A Neo-Fisherite Collection

Collecting for myself some blog posts on the Neo-Fisherite “rebellion” as Noah Smith calls it. I hope to come back to this later.

Starting with Smith’s own post which collects a lot of this.

First, the basic idea. The Fisher Relation says that nominal interest rates are the sum of real interest rates and inflation:

R = r + i

That’s not an assumption, that’s just a definition (actually it’s an approximation, but close enough). What I call the “Neo-Fisherite” assumption is that in the long term, r (the real interest rate) goes back to some equilibrium value, regardless of what the Fed does. So if the Fed holds R (the nominal interest rate) low for long enough, eventually inflation has to fall. This is exactly the opposite of the “monetarist” conclusion that if the Fed holds R very low for long enough, inflation will trend upward.

Scott Sumner’s response. He does not agree, though I see this bit as interesting:

Suppose a madman is put in change of the Fed who is committed to zero rates over the next 10 years, come hell or high water.  Then I might forecast an upward drift in inflation; indeed I think hyperinflation would be quite possible.  It depends on what else the madman did. But if you simply told me that rates would be low over the next 10 years under Janet Yellen, I’d assume that inflation would be low, and that low inflation is precisely the reason why Yellen held rates down.

Emphasis in original

Ryan Avent writes in Free Exchange blog for the Economist

Try this. Imagine the Fed sets the interest rate it pays on banks’ excess reserves to 20%. This would immediately cause the economy to fall into deep depression. Banks would liquidate their loan portfolios and raise deposit rates in order to maximise their excess reserves. Consumers would liquidate their asset holdings and put everything in bank deposits since, as Mr Smith notes, there are very few investments in an economy that can deliver a 20% return. It would be the mother of all credit crunches.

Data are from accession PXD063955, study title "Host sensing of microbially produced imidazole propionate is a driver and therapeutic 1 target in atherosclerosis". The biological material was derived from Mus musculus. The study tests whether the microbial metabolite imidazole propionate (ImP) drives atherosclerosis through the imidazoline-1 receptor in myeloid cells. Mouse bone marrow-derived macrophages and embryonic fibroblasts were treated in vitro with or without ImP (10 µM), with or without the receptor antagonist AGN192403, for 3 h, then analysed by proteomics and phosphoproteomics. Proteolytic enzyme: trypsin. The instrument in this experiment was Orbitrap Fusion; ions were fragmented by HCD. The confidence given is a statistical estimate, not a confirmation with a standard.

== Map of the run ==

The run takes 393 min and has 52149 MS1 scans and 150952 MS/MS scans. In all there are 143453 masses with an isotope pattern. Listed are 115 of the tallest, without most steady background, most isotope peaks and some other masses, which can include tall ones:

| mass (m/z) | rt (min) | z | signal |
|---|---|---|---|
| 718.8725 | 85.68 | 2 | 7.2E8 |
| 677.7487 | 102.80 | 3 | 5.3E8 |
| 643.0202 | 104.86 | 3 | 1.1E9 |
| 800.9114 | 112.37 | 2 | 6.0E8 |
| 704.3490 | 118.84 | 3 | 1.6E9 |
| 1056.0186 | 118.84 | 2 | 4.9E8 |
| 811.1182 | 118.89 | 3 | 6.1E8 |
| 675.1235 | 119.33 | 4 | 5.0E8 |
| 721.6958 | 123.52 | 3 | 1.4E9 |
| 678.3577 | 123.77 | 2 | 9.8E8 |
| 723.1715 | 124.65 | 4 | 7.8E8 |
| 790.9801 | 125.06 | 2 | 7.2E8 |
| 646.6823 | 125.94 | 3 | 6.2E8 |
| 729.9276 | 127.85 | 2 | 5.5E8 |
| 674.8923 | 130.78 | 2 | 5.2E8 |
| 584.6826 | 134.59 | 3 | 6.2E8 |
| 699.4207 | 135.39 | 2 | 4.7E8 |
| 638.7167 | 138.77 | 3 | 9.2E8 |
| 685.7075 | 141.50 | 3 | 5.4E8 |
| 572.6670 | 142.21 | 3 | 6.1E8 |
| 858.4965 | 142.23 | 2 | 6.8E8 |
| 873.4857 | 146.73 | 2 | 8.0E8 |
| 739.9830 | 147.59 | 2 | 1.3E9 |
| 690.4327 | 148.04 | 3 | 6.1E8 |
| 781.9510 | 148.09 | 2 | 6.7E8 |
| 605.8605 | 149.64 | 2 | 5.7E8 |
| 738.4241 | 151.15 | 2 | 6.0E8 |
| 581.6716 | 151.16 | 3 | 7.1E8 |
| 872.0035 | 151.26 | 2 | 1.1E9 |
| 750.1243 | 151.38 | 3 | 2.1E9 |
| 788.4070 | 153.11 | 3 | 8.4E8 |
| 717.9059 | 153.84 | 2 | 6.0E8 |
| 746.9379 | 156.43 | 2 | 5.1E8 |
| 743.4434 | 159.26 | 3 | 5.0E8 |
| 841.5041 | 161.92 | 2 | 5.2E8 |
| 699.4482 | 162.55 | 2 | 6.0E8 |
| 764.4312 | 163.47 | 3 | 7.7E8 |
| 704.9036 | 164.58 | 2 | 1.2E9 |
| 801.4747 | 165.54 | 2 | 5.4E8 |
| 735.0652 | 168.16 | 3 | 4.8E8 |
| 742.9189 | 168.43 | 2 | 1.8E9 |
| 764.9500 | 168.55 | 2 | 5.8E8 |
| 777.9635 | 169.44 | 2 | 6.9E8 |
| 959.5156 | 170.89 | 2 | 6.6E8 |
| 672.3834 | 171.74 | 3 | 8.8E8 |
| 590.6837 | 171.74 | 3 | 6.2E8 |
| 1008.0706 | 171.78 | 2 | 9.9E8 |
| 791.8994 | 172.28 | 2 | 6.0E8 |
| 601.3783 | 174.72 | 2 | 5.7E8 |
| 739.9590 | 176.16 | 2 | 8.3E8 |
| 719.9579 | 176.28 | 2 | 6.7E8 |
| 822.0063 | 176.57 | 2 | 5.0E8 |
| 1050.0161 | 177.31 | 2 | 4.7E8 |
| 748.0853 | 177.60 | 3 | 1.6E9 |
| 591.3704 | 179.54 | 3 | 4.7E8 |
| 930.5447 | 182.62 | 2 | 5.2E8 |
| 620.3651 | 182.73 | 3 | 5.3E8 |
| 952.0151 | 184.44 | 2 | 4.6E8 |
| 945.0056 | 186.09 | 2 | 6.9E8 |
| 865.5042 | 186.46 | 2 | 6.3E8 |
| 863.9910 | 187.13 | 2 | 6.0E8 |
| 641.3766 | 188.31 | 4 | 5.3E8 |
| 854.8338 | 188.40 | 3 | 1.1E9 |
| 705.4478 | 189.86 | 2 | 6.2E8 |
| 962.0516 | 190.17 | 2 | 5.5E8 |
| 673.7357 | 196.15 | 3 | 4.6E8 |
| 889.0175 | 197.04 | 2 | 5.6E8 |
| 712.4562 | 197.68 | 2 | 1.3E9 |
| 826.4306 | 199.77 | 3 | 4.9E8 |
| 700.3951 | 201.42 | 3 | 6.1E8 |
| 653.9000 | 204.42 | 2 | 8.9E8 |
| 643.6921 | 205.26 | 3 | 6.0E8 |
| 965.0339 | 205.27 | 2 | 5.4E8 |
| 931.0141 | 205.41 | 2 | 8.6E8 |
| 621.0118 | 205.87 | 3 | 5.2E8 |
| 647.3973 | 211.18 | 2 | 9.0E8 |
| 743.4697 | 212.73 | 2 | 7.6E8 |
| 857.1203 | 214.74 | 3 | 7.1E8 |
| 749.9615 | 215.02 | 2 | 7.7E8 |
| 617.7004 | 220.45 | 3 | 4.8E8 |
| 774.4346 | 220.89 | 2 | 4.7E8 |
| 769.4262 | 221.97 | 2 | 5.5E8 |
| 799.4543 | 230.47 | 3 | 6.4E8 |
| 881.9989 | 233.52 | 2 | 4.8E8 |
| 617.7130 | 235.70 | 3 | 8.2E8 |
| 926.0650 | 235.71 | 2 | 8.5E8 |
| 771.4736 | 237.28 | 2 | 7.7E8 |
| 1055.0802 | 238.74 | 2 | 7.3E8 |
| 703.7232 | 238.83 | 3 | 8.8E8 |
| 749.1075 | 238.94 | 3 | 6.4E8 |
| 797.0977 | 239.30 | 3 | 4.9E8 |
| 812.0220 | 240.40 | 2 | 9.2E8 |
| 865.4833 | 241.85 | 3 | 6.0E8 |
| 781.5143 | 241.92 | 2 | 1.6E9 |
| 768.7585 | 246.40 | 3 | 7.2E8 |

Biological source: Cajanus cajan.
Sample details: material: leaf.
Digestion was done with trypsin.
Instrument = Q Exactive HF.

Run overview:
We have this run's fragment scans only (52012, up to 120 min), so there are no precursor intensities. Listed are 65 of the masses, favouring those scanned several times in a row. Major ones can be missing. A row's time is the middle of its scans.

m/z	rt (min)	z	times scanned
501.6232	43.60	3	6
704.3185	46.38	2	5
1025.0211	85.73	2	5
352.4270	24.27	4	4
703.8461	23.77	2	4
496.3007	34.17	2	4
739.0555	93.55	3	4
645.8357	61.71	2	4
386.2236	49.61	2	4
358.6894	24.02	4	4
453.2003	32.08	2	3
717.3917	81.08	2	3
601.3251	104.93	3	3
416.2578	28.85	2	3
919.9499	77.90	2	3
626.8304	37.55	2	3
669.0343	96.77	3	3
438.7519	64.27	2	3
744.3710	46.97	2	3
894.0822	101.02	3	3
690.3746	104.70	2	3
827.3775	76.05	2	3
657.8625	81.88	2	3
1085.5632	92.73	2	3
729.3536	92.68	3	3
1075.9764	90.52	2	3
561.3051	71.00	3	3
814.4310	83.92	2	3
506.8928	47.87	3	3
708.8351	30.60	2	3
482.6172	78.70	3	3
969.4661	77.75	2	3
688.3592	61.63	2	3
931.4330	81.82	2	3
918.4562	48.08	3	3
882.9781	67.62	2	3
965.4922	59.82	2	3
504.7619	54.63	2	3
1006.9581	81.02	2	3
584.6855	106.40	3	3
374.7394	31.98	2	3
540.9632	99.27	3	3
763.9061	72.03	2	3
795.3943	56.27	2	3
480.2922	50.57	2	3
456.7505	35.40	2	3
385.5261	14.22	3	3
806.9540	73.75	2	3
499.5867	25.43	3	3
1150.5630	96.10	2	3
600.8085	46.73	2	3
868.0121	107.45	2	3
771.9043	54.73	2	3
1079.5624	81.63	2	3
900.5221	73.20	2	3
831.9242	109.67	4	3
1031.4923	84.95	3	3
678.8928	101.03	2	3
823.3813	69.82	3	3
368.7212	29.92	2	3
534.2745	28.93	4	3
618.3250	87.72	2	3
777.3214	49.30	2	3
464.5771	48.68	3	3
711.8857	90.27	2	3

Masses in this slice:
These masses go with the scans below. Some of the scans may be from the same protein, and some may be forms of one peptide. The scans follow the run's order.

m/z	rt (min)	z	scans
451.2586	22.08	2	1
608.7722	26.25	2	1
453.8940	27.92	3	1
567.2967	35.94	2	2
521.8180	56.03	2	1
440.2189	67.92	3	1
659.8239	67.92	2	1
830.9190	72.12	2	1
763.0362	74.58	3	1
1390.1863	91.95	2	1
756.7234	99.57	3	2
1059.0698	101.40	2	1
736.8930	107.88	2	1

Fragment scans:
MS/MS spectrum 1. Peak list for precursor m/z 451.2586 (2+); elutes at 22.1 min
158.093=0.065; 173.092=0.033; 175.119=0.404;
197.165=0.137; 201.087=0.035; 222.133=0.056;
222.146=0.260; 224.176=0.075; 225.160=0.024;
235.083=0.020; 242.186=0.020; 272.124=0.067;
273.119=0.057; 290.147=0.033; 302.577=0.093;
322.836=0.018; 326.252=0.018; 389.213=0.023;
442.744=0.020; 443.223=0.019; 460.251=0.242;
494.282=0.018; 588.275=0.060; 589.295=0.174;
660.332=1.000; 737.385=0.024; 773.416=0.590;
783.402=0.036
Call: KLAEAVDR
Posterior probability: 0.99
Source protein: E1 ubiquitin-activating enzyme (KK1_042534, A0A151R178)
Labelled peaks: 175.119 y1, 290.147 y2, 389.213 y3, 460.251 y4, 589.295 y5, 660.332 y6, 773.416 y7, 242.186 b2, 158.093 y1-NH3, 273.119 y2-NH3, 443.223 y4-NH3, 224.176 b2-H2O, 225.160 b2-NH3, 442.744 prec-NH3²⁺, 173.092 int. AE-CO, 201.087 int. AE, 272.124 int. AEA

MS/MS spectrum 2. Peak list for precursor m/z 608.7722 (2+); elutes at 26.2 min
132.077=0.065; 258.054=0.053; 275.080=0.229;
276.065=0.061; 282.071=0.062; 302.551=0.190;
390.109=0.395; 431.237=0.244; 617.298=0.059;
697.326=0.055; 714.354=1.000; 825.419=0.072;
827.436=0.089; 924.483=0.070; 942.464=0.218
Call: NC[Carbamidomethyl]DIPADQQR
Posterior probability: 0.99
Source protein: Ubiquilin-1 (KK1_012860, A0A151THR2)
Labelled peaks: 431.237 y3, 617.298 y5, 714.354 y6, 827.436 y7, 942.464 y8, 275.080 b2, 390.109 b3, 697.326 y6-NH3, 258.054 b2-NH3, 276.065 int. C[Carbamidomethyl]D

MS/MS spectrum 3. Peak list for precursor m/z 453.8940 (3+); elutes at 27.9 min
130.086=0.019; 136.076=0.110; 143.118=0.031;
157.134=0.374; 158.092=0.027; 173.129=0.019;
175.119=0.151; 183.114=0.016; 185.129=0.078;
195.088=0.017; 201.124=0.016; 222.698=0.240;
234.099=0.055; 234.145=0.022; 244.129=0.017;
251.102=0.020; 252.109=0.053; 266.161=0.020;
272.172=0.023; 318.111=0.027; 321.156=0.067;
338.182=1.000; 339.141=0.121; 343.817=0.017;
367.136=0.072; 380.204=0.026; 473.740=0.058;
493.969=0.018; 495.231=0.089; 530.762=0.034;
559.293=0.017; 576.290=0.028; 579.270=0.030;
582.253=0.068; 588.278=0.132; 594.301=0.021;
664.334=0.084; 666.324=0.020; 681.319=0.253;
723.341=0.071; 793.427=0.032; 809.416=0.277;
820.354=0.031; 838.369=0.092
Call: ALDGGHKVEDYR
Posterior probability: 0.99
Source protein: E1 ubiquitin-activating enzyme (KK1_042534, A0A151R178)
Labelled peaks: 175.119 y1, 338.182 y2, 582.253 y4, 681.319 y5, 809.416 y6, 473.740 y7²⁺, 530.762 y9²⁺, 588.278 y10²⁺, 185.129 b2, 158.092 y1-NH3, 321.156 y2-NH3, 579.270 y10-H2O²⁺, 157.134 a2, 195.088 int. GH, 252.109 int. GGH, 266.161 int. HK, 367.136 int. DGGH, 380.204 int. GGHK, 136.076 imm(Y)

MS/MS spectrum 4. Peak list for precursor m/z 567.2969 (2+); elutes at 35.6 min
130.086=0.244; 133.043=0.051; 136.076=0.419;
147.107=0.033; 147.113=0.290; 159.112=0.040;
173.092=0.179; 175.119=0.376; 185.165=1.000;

But after that, the Fed would be pumping money toward banks, and on to depositors, at a pretty rapid clip, in keeping with the 20% interest rate. Depositors would be getting richer much faster. Those that wandered into the smoking rubble of the economy would soon find prices rising, as this rapidly growing money supply competed for limited goods (even more limited than normal, since the destruction of the credit system would be a nasty supply shock). The Fed’s action would—eventually—deliver rapid inflation.

And Simon Wren-Lewis adds more with a specific focus on the Zero Lower Bound.

I wondered whether we could give the ZLB steady state a different interpretation? Suppose agents believe that is where inflation is heading because they do not think monetary (or any other) policy is capable of achieving the inflation target. Given current attitudes to fiscal policy, and a pessimistic view of the power of QE, this interpretation does not seem so farfetched for the US or UK. Economists sometimes worry about a deflationary spiral, where inflation just keeps falling into a bottomless pit. But maybe the ZLB steady state is like a ledge that can stop this descent.

 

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